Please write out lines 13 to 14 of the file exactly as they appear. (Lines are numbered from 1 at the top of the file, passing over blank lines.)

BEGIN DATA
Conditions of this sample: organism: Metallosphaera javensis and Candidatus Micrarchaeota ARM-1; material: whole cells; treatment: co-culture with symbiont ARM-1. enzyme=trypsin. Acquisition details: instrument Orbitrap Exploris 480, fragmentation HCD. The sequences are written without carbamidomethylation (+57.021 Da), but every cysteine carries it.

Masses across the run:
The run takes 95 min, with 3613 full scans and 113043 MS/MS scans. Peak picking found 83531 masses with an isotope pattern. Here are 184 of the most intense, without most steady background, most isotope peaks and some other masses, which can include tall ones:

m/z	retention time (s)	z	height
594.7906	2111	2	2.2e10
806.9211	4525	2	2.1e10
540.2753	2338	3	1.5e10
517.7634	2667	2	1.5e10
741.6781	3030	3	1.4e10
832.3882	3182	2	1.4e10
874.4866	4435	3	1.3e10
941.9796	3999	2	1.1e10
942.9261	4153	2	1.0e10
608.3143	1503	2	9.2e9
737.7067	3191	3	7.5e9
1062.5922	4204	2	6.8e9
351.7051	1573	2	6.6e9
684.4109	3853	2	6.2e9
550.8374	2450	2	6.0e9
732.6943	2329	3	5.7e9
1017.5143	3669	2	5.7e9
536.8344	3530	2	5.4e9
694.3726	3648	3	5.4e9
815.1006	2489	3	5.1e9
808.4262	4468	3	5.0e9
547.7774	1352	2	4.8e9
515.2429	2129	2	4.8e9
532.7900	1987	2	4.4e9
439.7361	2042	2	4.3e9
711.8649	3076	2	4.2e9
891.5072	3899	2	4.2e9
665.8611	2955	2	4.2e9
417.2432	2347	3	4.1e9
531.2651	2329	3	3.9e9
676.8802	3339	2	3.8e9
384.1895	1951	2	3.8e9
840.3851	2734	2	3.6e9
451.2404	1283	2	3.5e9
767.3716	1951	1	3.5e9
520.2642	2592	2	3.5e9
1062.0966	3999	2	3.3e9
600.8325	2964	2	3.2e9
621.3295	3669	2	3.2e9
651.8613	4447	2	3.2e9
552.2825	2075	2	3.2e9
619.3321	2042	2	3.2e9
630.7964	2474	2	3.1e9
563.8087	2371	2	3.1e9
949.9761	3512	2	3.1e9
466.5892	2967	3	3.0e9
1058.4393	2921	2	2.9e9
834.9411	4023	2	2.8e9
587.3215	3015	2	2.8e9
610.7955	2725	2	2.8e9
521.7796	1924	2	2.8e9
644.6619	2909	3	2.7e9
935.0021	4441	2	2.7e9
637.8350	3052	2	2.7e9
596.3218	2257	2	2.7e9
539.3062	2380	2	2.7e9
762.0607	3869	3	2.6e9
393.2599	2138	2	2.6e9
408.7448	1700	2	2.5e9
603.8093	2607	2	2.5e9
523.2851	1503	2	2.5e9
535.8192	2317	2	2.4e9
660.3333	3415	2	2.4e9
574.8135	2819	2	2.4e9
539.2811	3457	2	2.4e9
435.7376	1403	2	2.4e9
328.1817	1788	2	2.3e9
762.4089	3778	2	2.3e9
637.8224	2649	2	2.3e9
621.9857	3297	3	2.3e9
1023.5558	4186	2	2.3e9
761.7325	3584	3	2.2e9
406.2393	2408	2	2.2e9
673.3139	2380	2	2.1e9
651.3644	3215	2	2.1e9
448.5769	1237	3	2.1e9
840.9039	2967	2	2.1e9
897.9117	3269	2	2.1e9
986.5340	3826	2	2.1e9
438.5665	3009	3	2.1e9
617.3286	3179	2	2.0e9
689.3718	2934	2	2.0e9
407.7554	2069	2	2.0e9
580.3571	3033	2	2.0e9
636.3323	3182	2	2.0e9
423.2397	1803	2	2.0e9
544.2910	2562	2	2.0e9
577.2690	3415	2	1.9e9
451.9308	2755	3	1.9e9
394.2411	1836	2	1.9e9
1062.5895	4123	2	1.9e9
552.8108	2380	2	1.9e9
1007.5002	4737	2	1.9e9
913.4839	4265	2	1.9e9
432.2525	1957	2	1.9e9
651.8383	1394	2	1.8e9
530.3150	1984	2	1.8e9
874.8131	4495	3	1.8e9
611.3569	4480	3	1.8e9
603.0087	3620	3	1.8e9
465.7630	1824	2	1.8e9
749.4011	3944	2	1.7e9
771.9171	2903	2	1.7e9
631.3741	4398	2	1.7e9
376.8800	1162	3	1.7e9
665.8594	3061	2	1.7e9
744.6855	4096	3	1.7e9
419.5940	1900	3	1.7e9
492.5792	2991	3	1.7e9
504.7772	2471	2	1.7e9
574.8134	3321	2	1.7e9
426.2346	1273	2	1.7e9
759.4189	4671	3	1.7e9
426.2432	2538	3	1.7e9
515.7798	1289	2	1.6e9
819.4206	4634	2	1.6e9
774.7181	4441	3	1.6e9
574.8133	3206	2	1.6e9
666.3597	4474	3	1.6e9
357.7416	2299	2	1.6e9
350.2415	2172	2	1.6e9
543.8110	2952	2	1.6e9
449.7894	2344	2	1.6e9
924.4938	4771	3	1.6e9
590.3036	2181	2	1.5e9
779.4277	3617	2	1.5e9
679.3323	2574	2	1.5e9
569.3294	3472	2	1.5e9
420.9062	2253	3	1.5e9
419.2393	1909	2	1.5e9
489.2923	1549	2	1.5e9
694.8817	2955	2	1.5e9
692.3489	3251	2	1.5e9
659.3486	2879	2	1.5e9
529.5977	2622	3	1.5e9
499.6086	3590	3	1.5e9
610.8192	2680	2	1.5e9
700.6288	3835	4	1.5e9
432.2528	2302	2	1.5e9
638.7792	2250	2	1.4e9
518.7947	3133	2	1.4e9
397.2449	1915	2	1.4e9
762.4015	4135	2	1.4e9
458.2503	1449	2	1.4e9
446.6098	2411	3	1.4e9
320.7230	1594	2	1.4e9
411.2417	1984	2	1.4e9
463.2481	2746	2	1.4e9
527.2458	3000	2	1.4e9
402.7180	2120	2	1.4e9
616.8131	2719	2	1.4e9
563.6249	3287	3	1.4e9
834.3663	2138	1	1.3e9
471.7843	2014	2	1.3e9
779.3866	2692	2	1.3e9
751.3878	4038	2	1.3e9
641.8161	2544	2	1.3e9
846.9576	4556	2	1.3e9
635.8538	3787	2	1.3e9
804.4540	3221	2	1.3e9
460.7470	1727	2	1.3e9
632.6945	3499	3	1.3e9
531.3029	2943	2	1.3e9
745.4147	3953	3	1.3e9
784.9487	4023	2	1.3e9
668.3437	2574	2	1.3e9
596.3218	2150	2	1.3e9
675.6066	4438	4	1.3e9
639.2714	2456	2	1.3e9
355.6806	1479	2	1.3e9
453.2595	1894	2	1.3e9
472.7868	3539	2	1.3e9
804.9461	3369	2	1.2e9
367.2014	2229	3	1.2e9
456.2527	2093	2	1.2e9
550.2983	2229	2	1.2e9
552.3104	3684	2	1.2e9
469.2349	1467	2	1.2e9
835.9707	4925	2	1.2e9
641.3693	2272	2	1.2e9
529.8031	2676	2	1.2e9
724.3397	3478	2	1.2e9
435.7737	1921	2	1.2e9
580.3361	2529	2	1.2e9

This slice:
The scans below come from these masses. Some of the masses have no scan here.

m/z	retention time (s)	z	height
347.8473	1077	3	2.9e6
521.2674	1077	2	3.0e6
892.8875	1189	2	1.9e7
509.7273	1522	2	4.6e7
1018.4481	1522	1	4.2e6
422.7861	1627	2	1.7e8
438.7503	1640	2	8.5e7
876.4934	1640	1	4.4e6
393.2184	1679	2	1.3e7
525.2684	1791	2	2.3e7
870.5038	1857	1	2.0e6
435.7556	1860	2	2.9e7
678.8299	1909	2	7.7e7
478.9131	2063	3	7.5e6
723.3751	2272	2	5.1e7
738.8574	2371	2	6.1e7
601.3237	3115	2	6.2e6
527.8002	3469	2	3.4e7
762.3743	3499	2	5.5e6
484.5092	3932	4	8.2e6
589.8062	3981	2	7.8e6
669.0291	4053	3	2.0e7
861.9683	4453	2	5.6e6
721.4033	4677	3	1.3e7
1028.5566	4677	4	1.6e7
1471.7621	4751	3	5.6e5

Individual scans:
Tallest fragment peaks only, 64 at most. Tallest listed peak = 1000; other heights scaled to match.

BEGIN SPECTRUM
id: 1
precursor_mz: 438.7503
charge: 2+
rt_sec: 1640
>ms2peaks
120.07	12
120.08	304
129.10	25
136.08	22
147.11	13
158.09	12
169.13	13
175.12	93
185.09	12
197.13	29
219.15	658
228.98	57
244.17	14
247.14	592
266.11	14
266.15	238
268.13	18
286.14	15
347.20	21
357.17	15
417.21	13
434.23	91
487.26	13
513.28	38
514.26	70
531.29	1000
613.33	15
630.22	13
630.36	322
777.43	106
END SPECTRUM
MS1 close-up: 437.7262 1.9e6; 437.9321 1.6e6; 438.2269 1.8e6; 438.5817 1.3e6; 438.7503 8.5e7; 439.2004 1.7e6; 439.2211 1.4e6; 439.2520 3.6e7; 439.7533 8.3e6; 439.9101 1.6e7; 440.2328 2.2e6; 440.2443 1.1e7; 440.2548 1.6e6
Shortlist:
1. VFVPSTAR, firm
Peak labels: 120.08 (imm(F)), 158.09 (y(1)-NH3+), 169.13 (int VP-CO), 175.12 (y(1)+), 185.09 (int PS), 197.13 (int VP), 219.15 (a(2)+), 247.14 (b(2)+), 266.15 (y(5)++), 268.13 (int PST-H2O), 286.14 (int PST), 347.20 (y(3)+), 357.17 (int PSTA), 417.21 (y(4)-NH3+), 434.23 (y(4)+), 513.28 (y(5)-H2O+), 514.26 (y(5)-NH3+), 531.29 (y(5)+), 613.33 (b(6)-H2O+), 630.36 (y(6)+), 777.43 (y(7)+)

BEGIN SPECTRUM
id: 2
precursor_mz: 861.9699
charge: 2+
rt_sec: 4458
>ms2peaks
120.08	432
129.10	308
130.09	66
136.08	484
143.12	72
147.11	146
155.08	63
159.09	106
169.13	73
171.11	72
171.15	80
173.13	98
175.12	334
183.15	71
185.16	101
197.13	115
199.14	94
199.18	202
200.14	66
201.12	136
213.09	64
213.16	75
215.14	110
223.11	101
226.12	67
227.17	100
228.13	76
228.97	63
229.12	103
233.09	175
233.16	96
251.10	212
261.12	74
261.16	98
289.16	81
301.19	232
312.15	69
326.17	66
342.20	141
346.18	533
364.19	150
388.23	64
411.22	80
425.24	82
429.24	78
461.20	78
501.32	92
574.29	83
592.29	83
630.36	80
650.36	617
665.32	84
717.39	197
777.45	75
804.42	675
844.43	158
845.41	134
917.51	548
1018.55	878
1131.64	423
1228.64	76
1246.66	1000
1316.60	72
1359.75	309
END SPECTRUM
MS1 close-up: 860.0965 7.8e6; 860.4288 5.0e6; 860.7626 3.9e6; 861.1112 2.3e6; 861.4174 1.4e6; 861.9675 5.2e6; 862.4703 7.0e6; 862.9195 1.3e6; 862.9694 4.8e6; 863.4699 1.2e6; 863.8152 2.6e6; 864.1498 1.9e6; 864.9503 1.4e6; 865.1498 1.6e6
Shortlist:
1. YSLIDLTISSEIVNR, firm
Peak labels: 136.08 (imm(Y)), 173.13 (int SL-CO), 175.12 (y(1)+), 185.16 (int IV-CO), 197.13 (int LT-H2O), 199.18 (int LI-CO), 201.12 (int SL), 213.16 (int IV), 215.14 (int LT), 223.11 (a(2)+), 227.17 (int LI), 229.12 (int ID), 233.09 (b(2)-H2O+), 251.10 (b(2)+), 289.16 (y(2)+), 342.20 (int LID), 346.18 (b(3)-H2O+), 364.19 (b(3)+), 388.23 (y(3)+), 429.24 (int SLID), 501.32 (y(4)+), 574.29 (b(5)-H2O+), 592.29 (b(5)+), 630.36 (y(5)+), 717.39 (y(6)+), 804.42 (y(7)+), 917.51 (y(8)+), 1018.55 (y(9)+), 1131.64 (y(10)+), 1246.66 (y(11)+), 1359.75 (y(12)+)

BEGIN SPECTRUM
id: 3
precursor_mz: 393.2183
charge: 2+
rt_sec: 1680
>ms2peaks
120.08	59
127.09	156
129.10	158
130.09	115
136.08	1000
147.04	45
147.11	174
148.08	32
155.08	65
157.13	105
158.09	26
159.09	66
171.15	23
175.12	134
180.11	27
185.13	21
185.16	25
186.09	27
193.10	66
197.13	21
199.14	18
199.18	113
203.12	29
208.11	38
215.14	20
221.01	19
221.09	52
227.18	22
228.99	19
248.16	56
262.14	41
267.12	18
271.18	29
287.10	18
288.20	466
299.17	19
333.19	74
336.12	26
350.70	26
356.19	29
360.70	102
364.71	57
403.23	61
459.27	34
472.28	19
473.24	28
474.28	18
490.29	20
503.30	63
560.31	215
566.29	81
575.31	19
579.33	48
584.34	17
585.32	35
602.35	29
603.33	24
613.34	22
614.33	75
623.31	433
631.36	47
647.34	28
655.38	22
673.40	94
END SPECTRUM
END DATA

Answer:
942.9261	4153	2	1.0e10
608.3143	1503	2	9.2e9